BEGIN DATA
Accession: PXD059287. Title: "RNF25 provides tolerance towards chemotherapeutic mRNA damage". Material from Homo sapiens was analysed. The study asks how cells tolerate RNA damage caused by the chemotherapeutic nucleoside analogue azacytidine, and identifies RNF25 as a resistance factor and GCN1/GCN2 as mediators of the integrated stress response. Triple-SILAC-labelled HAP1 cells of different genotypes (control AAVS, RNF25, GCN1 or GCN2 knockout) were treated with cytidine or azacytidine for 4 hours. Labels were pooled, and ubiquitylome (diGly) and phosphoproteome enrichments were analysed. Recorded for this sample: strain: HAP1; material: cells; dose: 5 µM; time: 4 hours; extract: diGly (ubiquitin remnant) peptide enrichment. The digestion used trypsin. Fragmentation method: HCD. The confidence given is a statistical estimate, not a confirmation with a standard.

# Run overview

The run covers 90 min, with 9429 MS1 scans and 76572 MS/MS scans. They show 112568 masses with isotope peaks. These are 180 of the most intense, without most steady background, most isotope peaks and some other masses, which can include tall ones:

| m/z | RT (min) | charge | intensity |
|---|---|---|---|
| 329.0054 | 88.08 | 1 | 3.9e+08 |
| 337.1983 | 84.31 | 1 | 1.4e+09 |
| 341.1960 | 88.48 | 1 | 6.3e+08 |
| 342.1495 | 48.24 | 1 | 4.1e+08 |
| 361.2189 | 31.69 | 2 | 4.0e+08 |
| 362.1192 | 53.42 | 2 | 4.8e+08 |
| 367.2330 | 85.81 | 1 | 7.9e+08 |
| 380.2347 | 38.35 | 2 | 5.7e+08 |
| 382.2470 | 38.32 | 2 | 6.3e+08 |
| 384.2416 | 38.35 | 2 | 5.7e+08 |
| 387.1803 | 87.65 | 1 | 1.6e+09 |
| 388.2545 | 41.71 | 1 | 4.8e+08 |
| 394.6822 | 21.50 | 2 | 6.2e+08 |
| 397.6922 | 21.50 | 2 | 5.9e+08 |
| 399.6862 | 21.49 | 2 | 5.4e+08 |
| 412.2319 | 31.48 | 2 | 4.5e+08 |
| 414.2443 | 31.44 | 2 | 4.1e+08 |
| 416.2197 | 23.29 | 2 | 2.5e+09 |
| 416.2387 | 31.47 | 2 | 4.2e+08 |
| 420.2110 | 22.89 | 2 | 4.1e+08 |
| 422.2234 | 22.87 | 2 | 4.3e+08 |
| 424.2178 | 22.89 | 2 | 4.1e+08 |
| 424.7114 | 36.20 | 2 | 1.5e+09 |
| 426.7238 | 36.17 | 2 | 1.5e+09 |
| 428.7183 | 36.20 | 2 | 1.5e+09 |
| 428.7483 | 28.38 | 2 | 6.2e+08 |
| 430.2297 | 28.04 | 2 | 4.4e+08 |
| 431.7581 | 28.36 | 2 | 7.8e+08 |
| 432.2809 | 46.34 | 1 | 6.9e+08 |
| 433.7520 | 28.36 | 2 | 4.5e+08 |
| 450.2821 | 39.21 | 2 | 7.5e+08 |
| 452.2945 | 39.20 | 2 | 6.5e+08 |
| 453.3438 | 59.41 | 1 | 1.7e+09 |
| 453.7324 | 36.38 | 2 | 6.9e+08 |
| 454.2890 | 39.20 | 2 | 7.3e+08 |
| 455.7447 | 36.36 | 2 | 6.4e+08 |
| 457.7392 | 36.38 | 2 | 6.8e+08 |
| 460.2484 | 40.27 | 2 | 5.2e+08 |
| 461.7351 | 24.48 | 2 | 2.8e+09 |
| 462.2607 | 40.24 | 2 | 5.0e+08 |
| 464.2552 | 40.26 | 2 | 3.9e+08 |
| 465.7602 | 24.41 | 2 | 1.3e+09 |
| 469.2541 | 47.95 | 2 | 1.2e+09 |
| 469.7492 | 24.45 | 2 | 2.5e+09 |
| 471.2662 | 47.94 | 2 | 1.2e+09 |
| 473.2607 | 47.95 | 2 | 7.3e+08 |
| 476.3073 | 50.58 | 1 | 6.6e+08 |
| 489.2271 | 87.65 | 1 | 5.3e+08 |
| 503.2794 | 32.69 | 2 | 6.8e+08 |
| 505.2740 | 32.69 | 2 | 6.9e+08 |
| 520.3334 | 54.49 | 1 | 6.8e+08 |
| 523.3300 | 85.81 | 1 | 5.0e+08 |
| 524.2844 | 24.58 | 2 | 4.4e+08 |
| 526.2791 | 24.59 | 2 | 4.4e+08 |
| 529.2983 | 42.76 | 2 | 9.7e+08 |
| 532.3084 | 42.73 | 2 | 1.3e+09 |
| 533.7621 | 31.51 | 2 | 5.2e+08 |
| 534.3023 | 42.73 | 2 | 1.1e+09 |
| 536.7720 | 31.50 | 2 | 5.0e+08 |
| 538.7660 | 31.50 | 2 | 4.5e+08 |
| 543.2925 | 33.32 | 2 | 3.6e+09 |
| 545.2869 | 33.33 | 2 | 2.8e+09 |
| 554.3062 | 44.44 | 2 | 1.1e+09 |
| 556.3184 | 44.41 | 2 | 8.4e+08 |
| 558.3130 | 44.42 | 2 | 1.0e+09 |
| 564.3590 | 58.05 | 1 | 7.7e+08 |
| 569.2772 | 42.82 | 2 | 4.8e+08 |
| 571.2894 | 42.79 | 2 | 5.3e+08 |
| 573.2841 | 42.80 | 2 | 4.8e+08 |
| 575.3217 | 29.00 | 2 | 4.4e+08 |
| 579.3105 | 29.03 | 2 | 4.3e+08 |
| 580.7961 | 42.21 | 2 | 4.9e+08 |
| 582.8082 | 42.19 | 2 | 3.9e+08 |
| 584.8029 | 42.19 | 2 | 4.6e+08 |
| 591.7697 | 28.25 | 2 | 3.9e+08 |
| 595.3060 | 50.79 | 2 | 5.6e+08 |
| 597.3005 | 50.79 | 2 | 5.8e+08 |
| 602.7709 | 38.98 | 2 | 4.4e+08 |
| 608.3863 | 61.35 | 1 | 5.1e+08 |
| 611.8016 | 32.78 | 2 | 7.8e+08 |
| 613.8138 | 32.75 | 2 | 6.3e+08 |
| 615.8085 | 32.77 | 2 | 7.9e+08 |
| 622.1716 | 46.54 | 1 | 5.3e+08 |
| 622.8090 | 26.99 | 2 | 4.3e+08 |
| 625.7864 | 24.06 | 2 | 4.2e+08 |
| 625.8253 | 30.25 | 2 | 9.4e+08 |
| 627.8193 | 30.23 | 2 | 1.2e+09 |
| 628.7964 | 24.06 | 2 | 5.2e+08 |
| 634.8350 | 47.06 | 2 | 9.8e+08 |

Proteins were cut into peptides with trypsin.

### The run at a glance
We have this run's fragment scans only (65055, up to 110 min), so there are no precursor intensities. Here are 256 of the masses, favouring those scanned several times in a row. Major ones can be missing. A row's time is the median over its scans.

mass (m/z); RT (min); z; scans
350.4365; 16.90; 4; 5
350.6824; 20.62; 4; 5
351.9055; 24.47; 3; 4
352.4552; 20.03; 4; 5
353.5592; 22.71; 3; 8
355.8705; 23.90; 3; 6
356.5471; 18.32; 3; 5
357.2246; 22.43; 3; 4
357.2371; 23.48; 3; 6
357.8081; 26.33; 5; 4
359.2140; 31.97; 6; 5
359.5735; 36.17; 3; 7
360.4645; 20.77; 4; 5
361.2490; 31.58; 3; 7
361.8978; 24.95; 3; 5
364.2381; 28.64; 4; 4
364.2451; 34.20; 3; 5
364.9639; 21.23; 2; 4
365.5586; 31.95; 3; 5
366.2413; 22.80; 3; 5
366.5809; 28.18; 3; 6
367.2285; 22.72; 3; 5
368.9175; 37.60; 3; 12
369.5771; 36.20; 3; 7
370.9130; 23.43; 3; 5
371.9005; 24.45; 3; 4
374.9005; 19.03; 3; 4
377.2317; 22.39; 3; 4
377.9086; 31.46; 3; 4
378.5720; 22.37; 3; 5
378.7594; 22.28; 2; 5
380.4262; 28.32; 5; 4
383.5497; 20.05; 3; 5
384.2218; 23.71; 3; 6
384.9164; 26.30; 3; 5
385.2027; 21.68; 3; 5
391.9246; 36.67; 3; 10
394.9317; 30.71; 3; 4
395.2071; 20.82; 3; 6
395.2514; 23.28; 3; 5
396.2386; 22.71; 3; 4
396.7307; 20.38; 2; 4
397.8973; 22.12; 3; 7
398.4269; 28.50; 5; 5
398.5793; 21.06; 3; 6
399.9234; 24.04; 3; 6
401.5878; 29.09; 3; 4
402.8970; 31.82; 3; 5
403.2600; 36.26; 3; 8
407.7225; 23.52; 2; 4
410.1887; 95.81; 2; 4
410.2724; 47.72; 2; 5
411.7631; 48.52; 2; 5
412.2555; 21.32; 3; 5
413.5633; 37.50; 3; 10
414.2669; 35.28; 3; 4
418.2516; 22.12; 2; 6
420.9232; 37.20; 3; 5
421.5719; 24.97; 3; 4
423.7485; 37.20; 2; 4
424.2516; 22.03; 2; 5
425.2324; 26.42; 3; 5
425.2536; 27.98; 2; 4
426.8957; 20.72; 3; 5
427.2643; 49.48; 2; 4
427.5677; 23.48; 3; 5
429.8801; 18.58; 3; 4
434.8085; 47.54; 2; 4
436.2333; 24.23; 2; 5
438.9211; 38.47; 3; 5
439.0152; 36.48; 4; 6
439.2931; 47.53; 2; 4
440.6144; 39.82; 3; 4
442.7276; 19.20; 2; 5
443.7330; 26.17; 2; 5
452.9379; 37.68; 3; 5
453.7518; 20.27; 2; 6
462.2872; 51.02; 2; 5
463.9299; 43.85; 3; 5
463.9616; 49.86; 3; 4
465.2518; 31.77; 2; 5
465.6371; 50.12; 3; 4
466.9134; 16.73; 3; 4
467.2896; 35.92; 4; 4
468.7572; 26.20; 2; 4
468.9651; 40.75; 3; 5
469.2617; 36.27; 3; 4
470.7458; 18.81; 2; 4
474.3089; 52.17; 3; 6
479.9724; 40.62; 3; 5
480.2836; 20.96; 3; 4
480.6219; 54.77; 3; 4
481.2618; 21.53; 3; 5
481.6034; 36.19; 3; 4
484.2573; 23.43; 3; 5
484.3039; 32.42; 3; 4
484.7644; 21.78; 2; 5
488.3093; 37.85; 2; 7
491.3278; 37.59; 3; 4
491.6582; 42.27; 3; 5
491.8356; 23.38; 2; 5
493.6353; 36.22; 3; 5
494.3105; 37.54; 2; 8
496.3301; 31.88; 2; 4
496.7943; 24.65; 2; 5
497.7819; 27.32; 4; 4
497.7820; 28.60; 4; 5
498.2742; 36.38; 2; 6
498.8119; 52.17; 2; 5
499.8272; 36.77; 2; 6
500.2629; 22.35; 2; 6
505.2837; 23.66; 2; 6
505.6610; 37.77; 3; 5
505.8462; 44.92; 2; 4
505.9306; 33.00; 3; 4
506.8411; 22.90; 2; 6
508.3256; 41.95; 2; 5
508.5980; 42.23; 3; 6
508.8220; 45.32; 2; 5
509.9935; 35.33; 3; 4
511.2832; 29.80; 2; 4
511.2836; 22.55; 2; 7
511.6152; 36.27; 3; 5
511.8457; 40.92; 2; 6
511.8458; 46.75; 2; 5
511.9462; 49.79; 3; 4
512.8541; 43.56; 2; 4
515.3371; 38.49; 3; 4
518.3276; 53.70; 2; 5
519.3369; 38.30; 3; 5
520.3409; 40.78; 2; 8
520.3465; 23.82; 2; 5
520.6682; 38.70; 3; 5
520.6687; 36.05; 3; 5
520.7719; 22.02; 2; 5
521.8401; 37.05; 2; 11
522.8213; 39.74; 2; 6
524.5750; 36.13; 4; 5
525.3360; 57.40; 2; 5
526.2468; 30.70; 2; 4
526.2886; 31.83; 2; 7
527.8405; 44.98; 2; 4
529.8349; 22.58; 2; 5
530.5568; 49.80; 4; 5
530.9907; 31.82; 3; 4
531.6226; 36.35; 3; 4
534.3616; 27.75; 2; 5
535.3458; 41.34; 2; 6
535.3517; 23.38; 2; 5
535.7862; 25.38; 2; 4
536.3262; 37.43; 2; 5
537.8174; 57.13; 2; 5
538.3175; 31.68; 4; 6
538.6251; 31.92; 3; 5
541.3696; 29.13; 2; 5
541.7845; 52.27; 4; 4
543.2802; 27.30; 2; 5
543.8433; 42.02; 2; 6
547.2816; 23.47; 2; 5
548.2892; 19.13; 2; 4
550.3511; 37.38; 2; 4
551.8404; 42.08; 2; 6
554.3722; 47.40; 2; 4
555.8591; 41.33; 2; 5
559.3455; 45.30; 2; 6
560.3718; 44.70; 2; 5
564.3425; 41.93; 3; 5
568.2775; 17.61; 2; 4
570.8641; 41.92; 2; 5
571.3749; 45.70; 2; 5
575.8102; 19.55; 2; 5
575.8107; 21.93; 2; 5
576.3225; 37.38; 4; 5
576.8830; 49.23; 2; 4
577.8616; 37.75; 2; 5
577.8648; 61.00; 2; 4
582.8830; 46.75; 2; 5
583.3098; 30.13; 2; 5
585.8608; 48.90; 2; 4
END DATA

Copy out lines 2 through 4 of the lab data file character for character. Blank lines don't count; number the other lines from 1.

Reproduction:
# Run overview

The run covers 90 min, with 9429 MS1 scans and 76572 MS/MS scans. They show 112568 masses with isotope peaks. These are 180 of the most intense, without most steady background, most isotope peaks and some other masses, which can include tall ones:

| m/z | RT (min) | charge | intensity |